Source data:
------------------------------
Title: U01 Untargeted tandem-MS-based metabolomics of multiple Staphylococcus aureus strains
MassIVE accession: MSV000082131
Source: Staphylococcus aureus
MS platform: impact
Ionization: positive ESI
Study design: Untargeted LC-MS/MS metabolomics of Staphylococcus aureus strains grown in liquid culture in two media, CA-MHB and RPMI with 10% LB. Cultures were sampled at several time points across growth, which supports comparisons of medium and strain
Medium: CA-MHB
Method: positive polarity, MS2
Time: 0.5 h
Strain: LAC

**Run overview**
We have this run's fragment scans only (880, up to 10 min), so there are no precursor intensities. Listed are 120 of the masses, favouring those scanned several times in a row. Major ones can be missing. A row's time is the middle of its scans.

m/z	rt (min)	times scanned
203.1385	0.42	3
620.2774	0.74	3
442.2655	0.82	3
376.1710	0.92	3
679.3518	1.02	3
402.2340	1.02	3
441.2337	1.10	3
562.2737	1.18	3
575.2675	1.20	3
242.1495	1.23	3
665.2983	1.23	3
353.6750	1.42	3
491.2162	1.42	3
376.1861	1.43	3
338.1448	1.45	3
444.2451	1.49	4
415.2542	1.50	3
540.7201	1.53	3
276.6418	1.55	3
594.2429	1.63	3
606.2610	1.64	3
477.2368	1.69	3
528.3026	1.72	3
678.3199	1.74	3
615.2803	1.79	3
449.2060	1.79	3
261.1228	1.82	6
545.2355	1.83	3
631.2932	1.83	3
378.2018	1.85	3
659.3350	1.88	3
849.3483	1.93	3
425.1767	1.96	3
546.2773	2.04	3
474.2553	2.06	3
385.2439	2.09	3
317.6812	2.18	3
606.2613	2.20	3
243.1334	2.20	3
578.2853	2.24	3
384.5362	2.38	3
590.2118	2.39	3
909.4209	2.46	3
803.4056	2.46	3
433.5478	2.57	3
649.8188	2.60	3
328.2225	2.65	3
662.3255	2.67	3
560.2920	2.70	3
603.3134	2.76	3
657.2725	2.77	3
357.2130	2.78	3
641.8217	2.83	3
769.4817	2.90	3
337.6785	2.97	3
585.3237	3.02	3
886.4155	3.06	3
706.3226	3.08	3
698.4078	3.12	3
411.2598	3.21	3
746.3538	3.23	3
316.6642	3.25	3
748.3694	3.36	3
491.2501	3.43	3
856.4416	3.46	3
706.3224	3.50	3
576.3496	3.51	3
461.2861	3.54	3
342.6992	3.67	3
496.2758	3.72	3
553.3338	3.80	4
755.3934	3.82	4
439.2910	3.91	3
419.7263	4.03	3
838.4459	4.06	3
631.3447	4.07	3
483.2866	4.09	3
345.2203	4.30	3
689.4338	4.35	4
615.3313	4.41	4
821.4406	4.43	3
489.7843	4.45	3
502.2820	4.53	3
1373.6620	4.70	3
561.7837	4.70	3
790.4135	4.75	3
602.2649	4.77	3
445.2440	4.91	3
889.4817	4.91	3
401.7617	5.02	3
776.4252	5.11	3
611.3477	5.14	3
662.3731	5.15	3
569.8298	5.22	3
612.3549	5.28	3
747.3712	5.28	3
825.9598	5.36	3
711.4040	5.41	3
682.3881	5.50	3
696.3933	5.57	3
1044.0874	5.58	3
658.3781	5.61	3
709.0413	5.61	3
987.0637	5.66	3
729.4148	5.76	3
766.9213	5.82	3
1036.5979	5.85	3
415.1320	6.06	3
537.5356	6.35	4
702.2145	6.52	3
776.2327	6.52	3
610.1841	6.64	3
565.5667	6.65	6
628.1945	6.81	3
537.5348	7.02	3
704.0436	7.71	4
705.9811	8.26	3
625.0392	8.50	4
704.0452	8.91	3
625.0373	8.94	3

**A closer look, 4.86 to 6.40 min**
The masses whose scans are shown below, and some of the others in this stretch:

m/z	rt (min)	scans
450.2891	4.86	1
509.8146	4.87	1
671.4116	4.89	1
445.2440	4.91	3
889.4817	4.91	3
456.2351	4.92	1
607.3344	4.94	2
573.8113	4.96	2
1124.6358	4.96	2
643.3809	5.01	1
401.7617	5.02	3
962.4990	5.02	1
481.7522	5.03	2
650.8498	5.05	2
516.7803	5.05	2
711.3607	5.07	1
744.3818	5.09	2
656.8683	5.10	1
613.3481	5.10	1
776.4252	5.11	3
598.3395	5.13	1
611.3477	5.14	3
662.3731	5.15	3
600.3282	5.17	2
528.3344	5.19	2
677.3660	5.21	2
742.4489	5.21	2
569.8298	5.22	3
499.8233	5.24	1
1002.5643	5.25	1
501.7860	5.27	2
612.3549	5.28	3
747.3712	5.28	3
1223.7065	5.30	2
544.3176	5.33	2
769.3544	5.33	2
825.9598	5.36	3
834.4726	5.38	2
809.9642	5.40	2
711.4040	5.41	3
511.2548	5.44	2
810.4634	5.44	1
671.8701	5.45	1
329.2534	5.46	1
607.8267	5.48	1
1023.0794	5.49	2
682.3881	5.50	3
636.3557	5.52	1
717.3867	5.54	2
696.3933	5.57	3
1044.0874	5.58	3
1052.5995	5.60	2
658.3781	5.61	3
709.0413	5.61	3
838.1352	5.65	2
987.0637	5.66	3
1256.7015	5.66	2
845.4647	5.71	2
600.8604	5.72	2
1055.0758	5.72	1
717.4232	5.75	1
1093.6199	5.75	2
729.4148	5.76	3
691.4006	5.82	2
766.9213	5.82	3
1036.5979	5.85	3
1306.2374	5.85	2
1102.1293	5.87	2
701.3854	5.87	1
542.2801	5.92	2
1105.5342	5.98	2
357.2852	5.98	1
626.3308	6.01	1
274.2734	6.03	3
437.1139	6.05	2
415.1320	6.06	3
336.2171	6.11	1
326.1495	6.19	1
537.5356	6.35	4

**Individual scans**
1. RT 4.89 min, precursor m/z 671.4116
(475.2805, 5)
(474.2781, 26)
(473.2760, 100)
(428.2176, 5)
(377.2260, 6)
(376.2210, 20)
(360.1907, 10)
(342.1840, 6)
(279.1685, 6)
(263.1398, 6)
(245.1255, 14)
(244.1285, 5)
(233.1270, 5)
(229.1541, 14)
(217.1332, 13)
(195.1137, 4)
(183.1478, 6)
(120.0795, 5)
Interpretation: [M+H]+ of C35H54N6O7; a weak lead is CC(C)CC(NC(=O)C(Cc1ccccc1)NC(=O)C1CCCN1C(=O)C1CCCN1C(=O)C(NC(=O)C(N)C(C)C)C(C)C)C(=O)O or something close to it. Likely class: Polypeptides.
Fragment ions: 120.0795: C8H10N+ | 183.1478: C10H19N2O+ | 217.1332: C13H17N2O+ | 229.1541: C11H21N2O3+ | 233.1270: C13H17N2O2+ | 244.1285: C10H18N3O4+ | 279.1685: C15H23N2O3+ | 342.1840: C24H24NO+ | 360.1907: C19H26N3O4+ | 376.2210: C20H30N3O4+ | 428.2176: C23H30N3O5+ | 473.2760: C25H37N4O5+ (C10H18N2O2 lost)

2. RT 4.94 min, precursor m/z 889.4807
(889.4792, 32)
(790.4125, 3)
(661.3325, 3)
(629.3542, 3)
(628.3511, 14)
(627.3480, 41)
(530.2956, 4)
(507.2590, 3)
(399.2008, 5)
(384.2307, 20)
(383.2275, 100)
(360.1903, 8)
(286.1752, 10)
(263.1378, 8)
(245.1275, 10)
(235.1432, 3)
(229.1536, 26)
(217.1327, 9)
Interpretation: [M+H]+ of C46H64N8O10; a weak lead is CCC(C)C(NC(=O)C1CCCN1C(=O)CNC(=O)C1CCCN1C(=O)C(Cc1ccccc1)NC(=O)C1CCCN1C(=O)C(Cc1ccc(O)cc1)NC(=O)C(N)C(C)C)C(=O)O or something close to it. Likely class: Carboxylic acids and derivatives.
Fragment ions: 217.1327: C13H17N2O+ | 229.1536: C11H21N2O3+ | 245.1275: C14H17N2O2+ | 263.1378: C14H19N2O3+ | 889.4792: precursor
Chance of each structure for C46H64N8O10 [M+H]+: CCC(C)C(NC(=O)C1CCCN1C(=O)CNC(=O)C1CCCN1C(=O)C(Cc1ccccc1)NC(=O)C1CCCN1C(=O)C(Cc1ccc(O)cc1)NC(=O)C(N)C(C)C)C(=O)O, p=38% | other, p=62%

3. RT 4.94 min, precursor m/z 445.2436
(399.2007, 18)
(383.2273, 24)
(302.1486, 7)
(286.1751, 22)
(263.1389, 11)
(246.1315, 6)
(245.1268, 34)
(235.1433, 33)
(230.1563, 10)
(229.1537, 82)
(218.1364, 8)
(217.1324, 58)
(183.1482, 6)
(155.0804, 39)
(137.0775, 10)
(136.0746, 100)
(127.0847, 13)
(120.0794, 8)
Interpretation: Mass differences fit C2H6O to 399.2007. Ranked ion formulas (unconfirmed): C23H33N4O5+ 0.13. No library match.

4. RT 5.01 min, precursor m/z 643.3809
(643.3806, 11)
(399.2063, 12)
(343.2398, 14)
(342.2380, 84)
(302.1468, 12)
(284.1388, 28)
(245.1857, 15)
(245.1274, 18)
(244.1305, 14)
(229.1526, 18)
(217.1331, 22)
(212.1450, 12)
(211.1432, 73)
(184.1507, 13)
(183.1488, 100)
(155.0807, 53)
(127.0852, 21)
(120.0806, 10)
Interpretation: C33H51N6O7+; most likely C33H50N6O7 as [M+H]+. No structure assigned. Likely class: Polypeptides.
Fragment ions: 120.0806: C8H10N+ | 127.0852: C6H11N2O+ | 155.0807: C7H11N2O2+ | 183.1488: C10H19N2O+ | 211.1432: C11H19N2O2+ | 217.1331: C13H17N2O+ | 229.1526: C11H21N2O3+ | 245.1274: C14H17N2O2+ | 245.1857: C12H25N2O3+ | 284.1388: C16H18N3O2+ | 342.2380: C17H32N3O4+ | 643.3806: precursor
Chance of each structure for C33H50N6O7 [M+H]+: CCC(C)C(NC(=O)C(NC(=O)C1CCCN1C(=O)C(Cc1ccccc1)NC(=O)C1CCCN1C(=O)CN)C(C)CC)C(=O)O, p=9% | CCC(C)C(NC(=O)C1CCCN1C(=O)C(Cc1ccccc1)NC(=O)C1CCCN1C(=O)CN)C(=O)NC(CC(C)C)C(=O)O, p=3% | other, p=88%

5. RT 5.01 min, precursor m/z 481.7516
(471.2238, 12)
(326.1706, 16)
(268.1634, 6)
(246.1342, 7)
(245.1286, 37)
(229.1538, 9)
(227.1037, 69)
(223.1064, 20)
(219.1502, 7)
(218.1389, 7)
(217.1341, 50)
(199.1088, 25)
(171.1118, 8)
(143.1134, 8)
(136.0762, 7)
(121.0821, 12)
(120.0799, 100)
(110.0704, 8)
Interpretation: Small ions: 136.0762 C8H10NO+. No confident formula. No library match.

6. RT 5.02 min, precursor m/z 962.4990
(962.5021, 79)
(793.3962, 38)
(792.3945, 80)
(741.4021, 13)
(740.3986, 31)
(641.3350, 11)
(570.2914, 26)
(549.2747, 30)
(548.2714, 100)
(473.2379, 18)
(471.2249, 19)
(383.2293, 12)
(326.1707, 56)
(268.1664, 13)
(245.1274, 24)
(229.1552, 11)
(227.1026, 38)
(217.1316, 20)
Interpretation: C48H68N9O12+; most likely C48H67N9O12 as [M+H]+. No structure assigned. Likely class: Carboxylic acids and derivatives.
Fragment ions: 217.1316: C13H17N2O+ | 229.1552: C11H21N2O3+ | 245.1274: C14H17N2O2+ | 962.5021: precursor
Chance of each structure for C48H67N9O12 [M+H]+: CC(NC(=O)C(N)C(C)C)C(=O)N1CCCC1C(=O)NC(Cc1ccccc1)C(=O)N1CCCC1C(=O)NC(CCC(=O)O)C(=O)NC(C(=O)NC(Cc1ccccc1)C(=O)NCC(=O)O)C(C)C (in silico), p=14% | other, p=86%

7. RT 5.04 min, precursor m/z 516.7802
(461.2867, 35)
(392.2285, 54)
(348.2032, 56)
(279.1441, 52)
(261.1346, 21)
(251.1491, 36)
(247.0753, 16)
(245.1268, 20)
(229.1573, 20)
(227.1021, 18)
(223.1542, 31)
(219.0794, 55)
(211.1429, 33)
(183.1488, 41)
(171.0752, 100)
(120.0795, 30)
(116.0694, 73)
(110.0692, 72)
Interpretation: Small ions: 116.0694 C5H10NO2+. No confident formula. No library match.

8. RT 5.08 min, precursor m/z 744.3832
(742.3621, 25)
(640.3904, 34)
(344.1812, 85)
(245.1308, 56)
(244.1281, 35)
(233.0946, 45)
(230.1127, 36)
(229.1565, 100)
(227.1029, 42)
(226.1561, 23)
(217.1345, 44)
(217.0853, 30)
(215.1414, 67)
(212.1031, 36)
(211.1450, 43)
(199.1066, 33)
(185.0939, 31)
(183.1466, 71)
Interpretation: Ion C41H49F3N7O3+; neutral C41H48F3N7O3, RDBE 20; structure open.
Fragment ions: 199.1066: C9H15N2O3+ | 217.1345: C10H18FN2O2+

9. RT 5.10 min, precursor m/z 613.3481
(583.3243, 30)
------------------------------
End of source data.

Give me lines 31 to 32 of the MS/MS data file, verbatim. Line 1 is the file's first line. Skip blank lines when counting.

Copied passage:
540.7201	1.53	3
276.6418	1.55	3